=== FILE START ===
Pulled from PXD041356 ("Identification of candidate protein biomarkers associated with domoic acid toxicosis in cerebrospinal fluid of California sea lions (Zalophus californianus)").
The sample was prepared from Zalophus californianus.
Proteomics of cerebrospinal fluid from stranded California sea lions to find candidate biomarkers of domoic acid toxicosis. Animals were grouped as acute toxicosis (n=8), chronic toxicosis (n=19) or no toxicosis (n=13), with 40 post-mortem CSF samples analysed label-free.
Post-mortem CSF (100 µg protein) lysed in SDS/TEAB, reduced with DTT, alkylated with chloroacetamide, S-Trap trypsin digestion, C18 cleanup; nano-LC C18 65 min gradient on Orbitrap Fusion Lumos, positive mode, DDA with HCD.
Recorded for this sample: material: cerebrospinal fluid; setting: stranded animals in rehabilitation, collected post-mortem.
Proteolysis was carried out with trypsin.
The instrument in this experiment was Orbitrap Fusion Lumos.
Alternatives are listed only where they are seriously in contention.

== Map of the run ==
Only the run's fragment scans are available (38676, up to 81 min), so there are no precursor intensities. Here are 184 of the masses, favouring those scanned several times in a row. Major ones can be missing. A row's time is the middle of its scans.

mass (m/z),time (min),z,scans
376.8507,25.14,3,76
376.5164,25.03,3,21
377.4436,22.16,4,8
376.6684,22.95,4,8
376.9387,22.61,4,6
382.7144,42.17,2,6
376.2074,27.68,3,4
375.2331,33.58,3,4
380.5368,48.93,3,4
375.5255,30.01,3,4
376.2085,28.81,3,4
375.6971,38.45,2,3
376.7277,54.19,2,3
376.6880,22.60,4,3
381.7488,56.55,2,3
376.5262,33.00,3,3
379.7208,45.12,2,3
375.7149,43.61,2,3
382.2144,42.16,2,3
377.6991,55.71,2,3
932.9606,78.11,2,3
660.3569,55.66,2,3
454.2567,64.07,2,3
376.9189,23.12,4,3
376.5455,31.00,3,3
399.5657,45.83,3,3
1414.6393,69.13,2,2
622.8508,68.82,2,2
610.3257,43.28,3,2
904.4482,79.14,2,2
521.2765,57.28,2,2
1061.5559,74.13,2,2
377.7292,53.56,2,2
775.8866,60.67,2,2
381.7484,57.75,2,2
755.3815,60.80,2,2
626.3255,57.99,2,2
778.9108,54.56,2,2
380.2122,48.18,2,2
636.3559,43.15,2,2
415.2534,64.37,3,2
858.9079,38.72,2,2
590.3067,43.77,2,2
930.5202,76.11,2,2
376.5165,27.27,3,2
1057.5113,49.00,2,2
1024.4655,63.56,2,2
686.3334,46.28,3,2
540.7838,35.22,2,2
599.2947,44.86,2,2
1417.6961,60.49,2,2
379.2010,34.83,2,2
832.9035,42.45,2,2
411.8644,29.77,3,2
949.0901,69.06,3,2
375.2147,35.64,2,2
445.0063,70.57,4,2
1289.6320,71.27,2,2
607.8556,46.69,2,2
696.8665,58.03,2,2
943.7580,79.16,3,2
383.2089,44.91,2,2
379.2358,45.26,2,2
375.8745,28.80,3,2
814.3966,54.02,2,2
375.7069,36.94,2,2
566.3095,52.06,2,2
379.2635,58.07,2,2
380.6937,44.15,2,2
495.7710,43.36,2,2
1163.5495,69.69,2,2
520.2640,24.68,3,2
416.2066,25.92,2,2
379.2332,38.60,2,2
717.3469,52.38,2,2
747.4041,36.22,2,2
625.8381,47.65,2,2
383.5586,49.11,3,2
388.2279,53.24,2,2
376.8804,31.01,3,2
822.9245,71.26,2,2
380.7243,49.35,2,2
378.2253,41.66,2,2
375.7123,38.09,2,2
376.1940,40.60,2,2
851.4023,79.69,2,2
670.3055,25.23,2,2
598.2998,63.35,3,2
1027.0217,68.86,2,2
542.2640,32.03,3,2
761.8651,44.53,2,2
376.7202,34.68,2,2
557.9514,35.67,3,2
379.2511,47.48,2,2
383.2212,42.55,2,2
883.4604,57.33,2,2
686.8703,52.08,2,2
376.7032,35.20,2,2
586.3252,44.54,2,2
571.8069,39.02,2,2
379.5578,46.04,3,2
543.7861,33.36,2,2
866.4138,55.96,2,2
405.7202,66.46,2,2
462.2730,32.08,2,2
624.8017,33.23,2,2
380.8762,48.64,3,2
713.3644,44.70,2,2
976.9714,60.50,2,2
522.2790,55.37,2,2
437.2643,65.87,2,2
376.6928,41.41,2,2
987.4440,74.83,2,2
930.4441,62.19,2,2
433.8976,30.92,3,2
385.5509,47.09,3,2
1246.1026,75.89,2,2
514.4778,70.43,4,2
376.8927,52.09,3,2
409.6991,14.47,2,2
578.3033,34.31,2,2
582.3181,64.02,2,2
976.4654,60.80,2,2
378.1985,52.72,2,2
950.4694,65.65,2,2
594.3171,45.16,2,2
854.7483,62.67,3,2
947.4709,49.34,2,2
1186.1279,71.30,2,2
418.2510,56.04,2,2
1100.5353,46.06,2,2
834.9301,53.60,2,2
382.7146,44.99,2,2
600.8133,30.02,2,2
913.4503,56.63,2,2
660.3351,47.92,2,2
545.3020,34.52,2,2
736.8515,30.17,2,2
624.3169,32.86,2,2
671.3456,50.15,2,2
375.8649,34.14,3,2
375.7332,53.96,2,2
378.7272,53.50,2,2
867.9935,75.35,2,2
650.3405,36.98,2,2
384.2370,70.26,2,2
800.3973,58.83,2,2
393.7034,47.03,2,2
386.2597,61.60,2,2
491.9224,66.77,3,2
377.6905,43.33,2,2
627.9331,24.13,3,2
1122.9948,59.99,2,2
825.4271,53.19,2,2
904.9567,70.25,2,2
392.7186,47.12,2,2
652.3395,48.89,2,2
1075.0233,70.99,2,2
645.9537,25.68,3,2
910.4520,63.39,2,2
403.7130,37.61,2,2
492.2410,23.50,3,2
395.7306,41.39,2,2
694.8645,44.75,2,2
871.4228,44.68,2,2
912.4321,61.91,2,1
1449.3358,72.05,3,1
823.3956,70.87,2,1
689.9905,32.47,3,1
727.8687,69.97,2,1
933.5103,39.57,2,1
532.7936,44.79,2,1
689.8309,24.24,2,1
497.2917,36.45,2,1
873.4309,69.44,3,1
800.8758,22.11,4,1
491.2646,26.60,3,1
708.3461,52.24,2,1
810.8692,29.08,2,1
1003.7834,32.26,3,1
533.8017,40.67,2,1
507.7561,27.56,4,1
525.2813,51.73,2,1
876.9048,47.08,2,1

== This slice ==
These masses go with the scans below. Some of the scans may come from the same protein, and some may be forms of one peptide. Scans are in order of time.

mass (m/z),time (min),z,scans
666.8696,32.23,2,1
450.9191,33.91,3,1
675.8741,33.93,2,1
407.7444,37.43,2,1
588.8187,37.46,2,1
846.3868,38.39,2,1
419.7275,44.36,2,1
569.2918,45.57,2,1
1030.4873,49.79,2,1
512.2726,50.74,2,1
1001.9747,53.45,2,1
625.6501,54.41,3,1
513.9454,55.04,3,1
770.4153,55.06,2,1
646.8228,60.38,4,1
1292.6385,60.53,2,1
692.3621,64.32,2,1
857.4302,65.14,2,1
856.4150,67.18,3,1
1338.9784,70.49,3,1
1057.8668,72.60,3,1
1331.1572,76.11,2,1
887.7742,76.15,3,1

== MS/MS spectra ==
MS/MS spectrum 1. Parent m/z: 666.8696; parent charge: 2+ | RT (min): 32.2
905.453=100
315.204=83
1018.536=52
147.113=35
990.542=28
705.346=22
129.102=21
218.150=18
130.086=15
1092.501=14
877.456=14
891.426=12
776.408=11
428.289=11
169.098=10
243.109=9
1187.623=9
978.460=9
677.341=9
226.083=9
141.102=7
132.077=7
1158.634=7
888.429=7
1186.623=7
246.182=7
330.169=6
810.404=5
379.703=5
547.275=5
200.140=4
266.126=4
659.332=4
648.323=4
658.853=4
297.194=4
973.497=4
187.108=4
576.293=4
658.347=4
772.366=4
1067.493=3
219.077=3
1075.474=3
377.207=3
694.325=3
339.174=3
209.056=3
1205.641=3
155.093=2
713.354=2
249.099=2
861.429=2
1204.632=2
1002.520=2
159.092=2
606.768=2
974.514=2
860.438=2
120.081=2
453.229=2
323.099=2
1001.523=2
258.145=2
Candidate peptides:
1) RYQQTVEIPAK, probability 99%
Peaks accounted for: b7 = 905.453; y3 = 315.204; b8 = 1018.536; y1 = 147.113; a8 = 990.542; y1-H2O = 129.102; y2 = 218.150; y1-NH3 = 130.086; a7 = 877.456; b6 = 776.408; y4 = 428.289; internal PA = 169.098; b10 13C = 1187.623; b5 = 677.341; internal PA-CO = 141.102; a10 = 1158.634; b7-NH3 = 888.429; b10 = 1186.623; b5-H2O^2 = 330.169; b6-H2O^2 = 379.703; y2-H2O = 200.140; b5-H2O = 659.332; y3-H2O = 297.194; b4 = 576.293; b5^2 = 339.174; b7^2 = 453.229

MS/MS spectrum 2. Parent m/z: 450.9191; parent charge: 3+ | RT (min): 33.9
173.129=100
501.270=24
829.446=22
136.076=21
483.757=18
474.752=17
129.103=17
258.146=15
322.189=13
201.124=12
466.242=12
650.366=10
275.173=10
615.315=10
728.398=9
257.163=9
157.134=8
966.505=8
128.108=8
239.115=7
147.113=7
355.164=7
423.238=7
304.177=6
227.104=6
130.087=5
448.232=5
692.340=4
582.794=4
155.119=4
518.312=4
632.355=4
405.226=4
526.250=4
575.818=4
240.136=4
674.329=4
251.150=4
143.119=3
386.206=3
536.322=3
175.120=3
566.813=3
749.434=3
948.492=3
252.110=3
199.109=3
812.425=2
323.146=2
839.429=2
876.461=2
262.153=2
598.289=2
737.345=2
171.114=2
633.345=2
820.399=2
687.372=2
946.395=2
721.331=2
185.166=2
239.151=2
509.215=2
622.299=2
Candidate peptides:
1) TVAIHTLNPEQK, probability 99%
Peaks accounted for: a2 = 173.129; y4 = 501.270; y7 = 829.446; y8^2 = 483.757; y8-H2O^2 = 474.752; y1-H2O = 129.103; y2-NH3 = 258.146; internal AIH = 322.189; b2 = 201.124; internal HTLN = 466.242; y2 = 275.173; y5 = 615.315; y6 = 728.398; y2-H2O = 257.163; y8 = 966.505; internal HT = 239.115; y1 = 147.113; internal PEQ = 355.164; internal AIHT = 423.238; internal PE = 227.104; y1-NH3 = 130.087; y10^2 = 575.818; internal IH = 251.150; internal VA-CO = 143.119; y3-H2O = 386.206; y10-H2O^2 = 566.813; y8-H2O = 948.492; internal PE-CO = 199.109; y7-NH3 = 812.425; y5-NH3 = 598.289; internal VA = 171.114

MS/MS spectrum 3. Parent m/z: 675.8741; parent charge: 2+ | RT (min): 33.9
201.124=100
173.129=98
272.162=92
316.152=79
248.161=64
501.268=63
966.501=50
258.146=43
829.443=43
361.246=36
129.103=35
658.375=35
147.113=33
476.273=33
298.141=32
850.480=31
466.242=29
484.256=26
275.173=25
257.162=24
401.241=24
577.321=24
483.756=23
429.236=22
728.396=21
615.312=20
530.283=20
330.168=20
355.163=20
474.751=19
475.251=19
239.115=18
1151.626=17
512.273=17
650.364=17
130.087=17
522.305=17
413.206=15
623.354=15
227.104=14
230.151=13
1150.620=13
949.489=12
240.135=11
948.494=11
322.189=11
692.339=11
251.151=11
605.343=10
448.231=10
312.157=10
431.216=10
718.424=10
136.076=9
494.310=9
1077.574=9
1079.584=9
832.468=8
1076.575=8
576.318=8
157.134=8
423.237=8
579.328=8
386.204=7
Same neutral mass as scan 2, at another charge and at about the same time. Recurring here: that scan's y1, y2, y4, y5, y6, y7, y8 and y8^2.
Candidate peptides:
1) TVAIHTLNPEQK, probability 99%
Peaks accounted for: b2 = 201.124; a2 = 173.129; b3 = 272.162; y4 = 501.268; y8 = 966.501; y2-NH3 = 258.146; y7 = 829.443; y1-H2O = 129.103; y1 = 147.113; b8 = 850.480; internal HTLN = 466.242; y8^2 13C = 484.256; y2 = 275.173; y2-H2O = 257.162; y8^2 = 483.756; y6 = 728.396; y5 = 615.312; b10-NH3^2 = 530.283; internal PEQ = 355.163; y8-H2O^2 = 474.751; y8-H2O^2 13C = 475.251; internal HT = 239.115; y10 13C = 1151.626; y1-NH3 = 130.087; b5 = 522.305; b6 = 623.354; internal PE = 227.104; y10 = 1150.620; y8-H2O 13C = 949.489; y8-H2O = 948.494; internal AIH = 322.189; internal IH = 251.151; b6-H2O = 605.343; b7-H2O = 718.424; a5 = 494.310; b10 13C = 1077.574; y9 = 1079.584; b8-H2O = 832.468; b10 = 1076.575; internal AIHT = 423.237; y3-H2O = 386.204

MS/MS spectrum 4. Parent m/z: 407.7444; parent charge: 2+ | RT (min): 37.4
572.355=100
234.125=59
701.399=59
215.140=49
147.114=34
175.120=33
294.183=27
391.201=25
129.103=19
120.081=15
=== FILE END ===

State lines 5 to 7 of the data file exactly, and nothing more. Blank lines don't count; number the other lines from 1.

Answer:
Recorded for this sample: material: cerebrospinal fluid; setting: stranded animals in rehabilitation, collected post-mortem.
Proteolysis was carried out with trypsin.
The instrument in this experiment was Orbitrap Fusion Lumos.